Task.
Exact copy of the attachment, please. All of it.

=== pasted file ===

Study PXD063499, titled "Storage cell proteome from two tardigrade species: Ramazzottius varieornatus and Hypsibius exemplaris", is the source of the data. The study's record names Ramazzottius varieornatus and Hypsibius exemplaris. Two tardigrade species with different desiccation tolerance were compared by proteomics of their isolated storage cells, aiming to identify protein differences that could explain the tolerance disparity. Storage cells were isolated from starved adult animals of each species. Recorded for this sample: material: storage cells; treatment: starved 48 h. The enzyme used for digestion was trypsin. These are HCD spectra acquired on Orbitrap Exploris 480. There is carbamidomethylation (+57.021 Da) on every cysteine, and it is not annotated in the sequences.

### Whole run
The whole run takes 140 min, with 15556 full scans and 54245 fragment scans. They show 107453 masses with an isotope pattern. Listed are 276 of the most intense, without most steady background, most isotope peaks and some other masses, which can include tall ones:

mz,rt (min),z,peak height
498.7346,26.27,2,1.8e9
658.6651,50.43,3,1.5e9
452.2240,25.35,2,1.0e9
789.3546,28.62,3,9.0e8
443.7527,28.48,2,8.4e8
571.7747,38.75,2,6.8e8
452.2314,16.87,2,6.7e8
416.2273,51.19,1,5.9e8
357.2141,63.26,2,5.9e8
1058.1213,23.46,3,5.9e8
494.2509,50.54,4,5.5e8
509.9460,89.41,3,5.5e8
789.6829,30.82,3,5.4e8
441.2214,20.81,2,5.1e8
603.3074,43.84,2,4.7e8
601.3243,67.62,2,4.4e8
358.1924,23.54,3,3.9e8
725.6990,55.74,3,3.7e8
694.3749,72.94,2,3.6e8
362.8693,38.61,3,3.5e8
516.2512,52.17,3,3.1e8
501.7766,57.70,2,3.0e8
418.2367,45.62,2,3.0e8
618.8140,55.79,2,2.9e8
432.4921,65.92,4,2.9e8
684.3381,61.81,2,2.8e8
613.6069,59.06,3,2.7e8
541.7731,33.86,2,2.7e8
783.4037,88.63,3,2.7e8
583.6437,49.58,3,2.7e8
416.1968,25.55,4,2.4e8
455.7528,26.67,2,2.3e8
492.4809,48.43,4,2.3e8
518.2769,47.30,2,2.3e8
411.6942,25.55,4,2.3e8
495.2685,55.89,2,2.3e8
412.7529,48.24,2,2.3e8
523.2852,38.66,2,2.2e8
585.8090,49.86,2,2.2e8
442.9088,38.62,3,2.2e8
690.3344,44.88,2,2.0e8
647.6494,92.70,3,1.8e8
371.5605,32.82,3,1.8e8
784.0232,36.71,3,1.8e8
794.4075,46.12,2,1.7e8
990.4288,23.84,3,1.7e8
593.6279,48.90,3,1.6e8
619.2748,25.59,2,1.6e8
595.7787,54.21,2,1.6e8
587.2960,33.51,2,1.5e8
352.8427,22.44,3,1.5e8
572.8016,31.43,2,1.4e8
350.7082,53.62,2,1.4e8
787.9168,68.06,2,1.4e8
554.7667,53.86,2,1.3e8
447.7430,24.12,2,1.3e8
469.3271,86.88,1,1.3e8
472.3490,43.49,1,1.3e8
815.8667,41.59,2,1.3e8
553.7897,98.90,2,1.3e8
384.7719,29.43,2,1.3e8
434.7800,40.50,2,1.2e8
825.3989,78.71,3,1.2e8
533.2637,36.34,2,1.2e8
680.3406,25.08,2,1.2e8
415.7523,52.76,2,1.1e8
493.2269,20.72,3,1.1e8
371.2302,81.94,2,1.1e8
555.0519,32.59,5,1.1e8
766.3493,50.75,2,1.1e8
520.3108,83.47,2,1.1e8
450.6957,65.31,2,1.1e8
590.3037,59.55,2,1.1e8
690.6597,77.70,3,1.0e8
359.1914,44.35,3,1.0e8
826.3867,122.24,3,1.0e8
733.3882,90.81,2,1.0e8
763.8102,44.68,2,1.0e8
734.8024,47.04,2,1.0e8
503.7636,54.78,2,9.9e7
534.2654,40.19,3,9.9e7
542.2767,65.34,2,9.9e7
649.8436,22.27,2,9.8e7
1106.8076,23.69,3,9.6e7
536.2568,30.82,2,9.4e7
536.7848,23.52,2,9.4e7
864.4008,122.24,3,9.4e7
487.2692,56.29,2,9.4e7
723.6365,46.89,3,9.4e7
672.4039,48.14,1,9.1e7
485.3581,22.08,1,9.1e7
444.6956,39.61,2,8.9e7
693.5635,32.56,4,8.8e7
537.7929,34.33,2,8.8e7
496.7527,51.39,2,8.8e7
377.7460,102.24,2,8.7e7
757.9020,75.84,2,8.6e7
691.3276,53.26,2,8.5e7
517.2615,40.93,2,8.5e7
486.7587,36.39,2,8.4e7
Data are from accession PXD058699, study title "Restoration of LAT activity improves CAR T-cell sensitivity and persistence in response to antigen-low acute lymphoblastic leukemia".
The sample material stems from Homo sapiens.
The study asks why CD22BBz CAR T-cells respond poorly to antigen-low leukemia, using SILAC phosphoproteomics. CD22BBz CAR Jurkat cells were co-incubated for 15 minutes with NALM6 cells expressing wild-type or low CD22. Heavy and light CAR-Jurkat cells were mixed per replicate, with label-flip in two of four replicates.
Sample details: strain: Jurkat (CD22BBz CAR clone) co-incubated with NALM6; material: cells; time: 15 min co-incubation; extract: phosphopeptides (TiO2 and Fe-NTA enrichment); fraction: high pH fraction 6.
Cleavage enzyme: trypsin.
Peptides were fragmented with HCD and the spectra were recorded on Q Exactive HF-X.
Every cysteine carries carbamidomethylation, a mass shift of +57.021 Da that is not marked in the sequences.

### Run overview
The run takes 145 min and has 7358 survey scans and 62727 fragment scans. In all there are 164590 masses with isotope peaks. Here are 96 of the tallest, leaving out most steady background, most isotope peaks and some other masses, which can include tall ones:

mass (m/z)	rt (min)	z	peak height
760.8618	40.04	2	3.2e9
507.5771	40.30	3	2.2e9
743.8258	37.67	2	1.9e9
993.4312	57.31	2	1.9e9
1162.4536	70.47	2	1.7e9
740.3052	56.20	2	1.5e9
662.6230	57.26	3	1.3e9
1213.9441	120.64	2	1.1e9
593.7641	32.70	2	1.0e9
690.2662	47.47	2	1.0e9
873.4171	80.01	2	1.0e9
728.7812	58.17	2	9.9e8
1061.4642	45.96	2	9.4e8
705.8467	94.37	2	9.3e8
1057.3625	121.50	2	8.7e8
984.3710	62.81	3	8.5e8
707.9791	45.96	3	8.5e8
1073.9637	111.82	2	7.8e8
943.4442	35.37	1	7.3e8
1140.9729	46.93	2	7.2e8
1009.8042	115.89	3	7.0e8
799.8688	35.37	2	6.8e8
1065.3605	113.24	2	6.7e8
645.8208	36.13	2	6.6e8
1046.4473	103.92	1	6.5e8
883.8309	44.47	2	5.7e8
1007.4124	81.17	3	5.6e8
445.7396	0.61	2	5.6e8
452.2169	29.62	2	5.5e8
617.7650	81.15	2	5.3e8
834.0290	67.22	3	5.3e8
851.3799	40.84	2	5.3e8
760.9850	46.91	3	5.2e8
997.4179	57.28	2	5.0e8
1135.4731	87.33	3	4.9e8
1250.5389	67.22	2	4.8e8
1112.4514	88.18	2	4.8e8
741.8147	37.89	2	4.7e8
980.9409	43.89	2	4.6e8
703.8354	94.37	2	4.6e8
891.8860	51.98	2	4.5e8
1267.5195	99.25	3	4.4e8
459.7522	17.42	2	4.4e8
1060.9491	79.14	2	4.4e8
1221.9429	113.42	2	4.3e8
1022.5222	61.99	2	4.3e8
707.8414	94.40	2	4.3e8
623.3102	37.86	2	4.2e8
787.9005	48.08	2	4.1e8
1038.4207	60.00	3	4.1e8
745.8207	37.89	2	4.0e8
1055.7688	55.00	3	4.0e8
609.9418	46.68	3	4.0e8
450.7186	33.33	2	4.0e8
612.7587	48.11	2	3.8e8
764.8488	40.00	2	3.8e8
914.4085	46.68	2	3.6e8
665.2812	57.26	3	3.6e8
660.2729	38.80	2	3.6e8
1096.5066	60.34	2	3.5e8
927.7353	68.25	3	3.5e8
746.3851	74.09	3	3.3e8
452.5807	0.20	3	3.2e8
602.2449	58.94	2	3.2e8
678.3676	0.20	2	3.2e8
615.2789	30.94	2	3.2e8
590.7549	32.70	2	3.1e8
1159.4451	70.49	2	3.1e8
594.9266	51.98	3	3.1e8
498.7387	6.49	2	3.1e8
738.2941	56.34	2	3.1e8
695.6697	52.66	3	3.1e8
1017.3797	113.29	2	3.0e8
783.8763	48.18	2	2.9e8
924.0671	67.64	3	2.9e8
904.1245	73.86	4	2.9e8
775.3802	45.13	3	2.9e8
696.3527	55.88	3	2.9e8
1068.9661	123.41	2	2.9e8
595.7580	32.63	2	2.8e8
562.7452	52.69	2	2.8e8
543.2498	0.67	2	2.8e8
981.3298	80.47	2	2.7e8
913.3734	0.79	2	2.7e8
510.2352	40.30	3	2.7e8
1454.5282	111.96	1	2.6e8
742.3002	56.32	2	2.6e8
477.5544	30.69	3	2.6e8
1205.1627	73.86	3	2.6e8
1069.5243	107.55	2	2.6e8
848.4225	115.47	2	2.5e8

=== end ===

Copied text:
Study PXD063499, titled "Storage cell proteome from two tardigrade species: Ramazzottius varieornatus and Hypsibius exemplaris", is the source of the data. The study's record names Ramazzottius varieornatus and Hypsibius exemplaris. Two tardigrade species with different desiccation tolerance were compared by proteomics of their isolated storage cells, aiming to identify protein differences that could explain the tolerance disparity. Storage cells were isolated from starved adult animals of each species. Recorded for this sample: material: storage cells; treatment: starved 48 h. The enzyme used for digestion was trypsin. These are HCD spectra acquired on Orbitrap Exploris 480. There is carbamidomethylation (+57.021 Da) on every cysteine, and it is not annotated in the sequences.

### Whole run
The whole run takes 140 min, with 15556 full scans and 54245 fragment scans. They show 107453 masses with an isotope pattern. Listed are 276 of the most intense, without most steady background, most isotope peaks and some other masses, which can include tall ones:

mz,rt (min),z,peak height
498.7346,26.27,2,1.8e9
658.6651,50.43,3,1.5e9
452.2240,25.35,2,1.0e9
789.3546,28.62,3,9.0e8
443.7527,28.48,2,8.4e8
571.7747,38.75,2,6.8e8
452.2314,16.87,2,6.7e8
416.2273,51.19,1,5.9e8
357.2141,63.26,2,5.9e8
1058.1213,23.46,3,5.9e8
494.2509,50.54,4,5.5e8
509.9460,89.41,3,5.5e8
789.6829,30.82,3,5.4e8
441.2214,20.81,2,5.1e8
603.3074,43.84,2,4.7e8
601.3243,67.62,2,4.4e8
358.1924,23.54,3,3.9e8
725.6990,55.74,3,3.7e8
694.3749,72.94,2,3.6e8
362.8693,38.61,3,3.5e8
516.2512,52.17,3,3.1e8
501.7766,57.70,2,3.0e8
418.2367,45.62,2,3.0e8
618.8140,55.79,2,2.9e8
432.4921,65.92,4,2.9e8
684.3381,61.81,2,2.8e8
613.6069,59.06,3,2.7e8
541.7731,33.86,2,2.7e8
783.4037,88.63,3,2.7e8
583.6437,49.58,3,2.7e8
416.1968,25.55,4,2.4e8
455.7528,26.67,2,2.3e8
492.4809,48.43,4,2.3e8
518.2769,47.30,2,2.3e8
411.6942,25.55,4,2.3e8
495.2685,55.89,2,2.3e8
412.7529,48.24,2,2.3e8
523.2852,38.66,2,2.2e8
585.8090,49.86,2,2.2e8
442.9088,38.62,3,2.2e8
690.3344,44.88,2,2.0e8
647.6494,92.70,3,1.8e8
371.5605,32.82,3,1.8e8
784.0232,36.71,3,1.8e8
794.4075,46.12,2,1.7e8
990.4288,23.84,3,1.7e8
593.6279,48.90,3,1.6e8
619.2748,25.59,2,1.6e8
595.7787,54.21,2,1.6e8
587.2960,33.51,2,1.5e8
352.8427,22.44,3,1.5e8
572.8016,31.43,2,1.4e8
350.7082,53.62,2,1.4e8
787.9168,68.06,2,1.4e8
554.7667,53.86,2,1.3e8
447.7430,24.12,2,1.3e8
469.3271,86.88,1,1.3e8
472.3490,43.49,1,1.3e8
815.8667,41.59,2,1.3e8
553.7897,98.90,2,1.3e8
384.7719,29.43,2,1.3e8
434.7800,40.50,2,1.2e8
825.3989,78.71,3,1.2e8
533.2637,36.34,2,1.2e8
680.3406,25.08,2,1.2e8
415.7523,52.76,2,1.1e8
493.2269,20.72,3,1.1e8
371.2302,81.94,2,1.1e8
555.0519,32.59,5,1.1e8
766.3493,50.75,2,1.1e8
520.3108,83.47,2,1.1e8
450.6957,65.31,2,1.1e8
590.3037,59.55,2,1.1e8
690.6597,77.70,3,1.0e8
359.1914,44.35,3,1.0e8
826.3867,122.24,3,1.0e8
733.3882,90.81,2,1.0e8
763.8102,44.68,2,1.0e8
734.8024,47.04,2,1.0e8
503.7636,54.78,2,9.9e7
534.2654,40.19,3,9.9e7
542.2767,65.34,2,9.9e7
649.8436,22.27,2,9.8e7
1106.8076,23.69,3,9.6e7
536.2568,30.82,2,9.4e7
536.7848,23.52,2,9.4e7
864.4008,122.24,3,9.4e7
487.2692,56.29,2,9.4e7
723.6365,46.89,3,9.4e7
672.4039,48.14,1,9.1e7
485.3581,22.08,1,9.1e7
444.6956,39.61,2,8.9e7
693.5635,32.56,4,8.8e7
537.7929,34.33,2,8.8e7
496.7527,51.39,2,8.8e7
377.7460,102.24,2,8.7e7
757.9020,75.84,2,8.6e7
691.3276,53.26,2,8.5e7
517.2615,40.93,2,8.5e7
486.7587,36.39,2,8.4e7
Data are from accession PXD058699, study title "Restoration of LAT activity improves CAR T-cell sensitivity and persistence in response to antigen-low acute lymphoblastic leukemia".
The sample material stems from Homo sapiens.
The study asks why CD22BBz CAR T-cells respond poorly to antigen-low leukemia, using SILAC phosphoproteomics. CD22BBz CAR Jurkat cells were co-incubated for 15 minutes with NALM6 cells expressing wild-type or low CD22. Heavy and light CAR-Jurkat cells were mixed per replicate, with label-flip in two of four replicates.
Sample details: strain: Jurkat (CD22BBz CAR clone) co-incubated with NALM6; material: cells; time: 15 min co-incubation; extract: phosphopeptides (TiO2 and Fe-NTA enrichment); fraction: high pH fraction 6.
Cleavage enzyme: trypsin.
Peptides were fragmented with HCD and the spectra were recorded on Q Exactive HF-X.
Every cysteine carries carbamidomethylation, a mass shift of +57.021 Da that is not marked in the sequences.

### Run overview
The run takes 145 min and has 7358 survey scans and 62727 fragment scans. In all there are 164590 masses with isotope peaks. Here are 96 of the tallest, leaving out most steady background, most isotope peaks and some other masses, which can include tall ones:

mass (m/z)	rt (min)	z	peak height
760.8618	40.04	2	3.2e9
507.5771	40.30	3	2.2e9
743.8258	37.67	2	1.9e9
993.4312	57.31	2	1.9e9
1162.4536	70.47	2	1.7e9
740.3052	56.20	2	1.5e9
662.6230	57.26	3	1.3e9
1213.9441	120.64	2	1.1e9
593.7641	32.70	2	1.0e9
690.2662	47.47	2	1.0e9
873.4171	80.01	2	1.0e9
728.7812	58.17	2	9.9e8
1061.4642	45.96	2	9.4e8
705.8467	94.37	2	9.3e8
1057.3625	121.50	2	8.7e8
984.3710	62.81	3	8.5e8
707.9791	45.96	3	8.5e8
1073.9637	111.82	2	7.8e8
943.4442	35.37	1	7.3e8
1140.9729	46.93	2	7.2e8
1009.8042	115.89	3	7.0e8
799.8688	35.37	2	6.8e8
1065.3605	113.24	2	6.7e8
645.8208	36.13	2	6.6e8
1046.4473	103.92	1	6.5e8
883.8309	44.47	2	5.7e8
1007.4124	81.17	3	5.6e8
445.7396	0.61	2	5.6e8
452.2169	29.62	2	5.5e8
617.7650	81.15	2	5.3e8
834.0290	67.22	3	5.3e8
851.3799	40.84	2	5.3e8
760.9850	46.91	3	5.2e8
997.4179	57.28	2	5.0e8
1135.4731	87.33	3	4.9e8
1250.5389	67.22	2	4.8e8
1112.4514	88.18	2	4.8e8
741.8147	37.89	2	4.7e8
980.9409	43.89	2	4.6e8
703.8354	94.37	2	4.6e8
891.8860	51.98	2	4.5e8
1267.5195	99.25	3	4.4e8
459.7522	17.42	2	4.4e8
1060.9491	79.14	2	4.4e8
1221.9429	113.42	2	4.3e8
1022.5222	61.99	2	4.3e8
707.8414	94.40	2	4.3e8
623.3102	37.86	2	4.2e8
787.9005	48.08	2	4.1e8
1038.4207	60.00	3	4.1e8
745.8207	37.89	2	4.0e8
1055.7688	55.00	3	4.0e8
609.9418	46.68	3	4.0e8
450.7186	33.33	2	4.0e8
612.7587	48.11	2	3.8e8
764.8488	40.00	2	3.8e8
914.4085	46.68	2	3.6e8
665.2812	57.26	3	3.6e8
660.2729	38.80	2	3.6e8
1096.5066	60.34	2	3.5e8
927.7353	68.25	3	3.5e8
746.3851	74.09	3	3.3e8
452.5807	0.20	3	3.2e8
602.2449	58.94	2	3.2e8
678.3676	0.20	2	3.2e8
615.2789	30.94	2	3.2e8
590.7549	32.70	2	3.1e8
1159.4451	70.49	2	3.1e8
594.9266	51.98	3	3.1e8
498.7387	6.49	2	3.1e8
738.2941	56.34	2	3.1e8
695.6697	52.66	3	3.1e8
1017.3797	113.29	2	3.0e8
783.8763	48.18	2	2.9e8
924.0671	67.64	3	2.9e8
904.1245	73.86	4	2.9e8
775.3802	45.13	3	2.9e8
696.3527	55.88	3	2.9e8
1068.9661	123.41	2	2.9e8
595.7580	32.63	2	2.8e8
562.7452	52.69	2	2.8e8
543.2498	0.67	2	2.8e8
981.3298	80.47	2	2.7e8
913.3734	0.79	2	2.7e8
510.2352	40.30	3	2.7e8
1454.5282	111.96	1	2.6e8
742.3002	56.32	2	2.6e8
477.5544	30.69	3	2.6e8
1205.1627	73.86	3	2.6e8
1069.5243	107.55	2	2.6e8
848.4225	115.47	2	2.5e8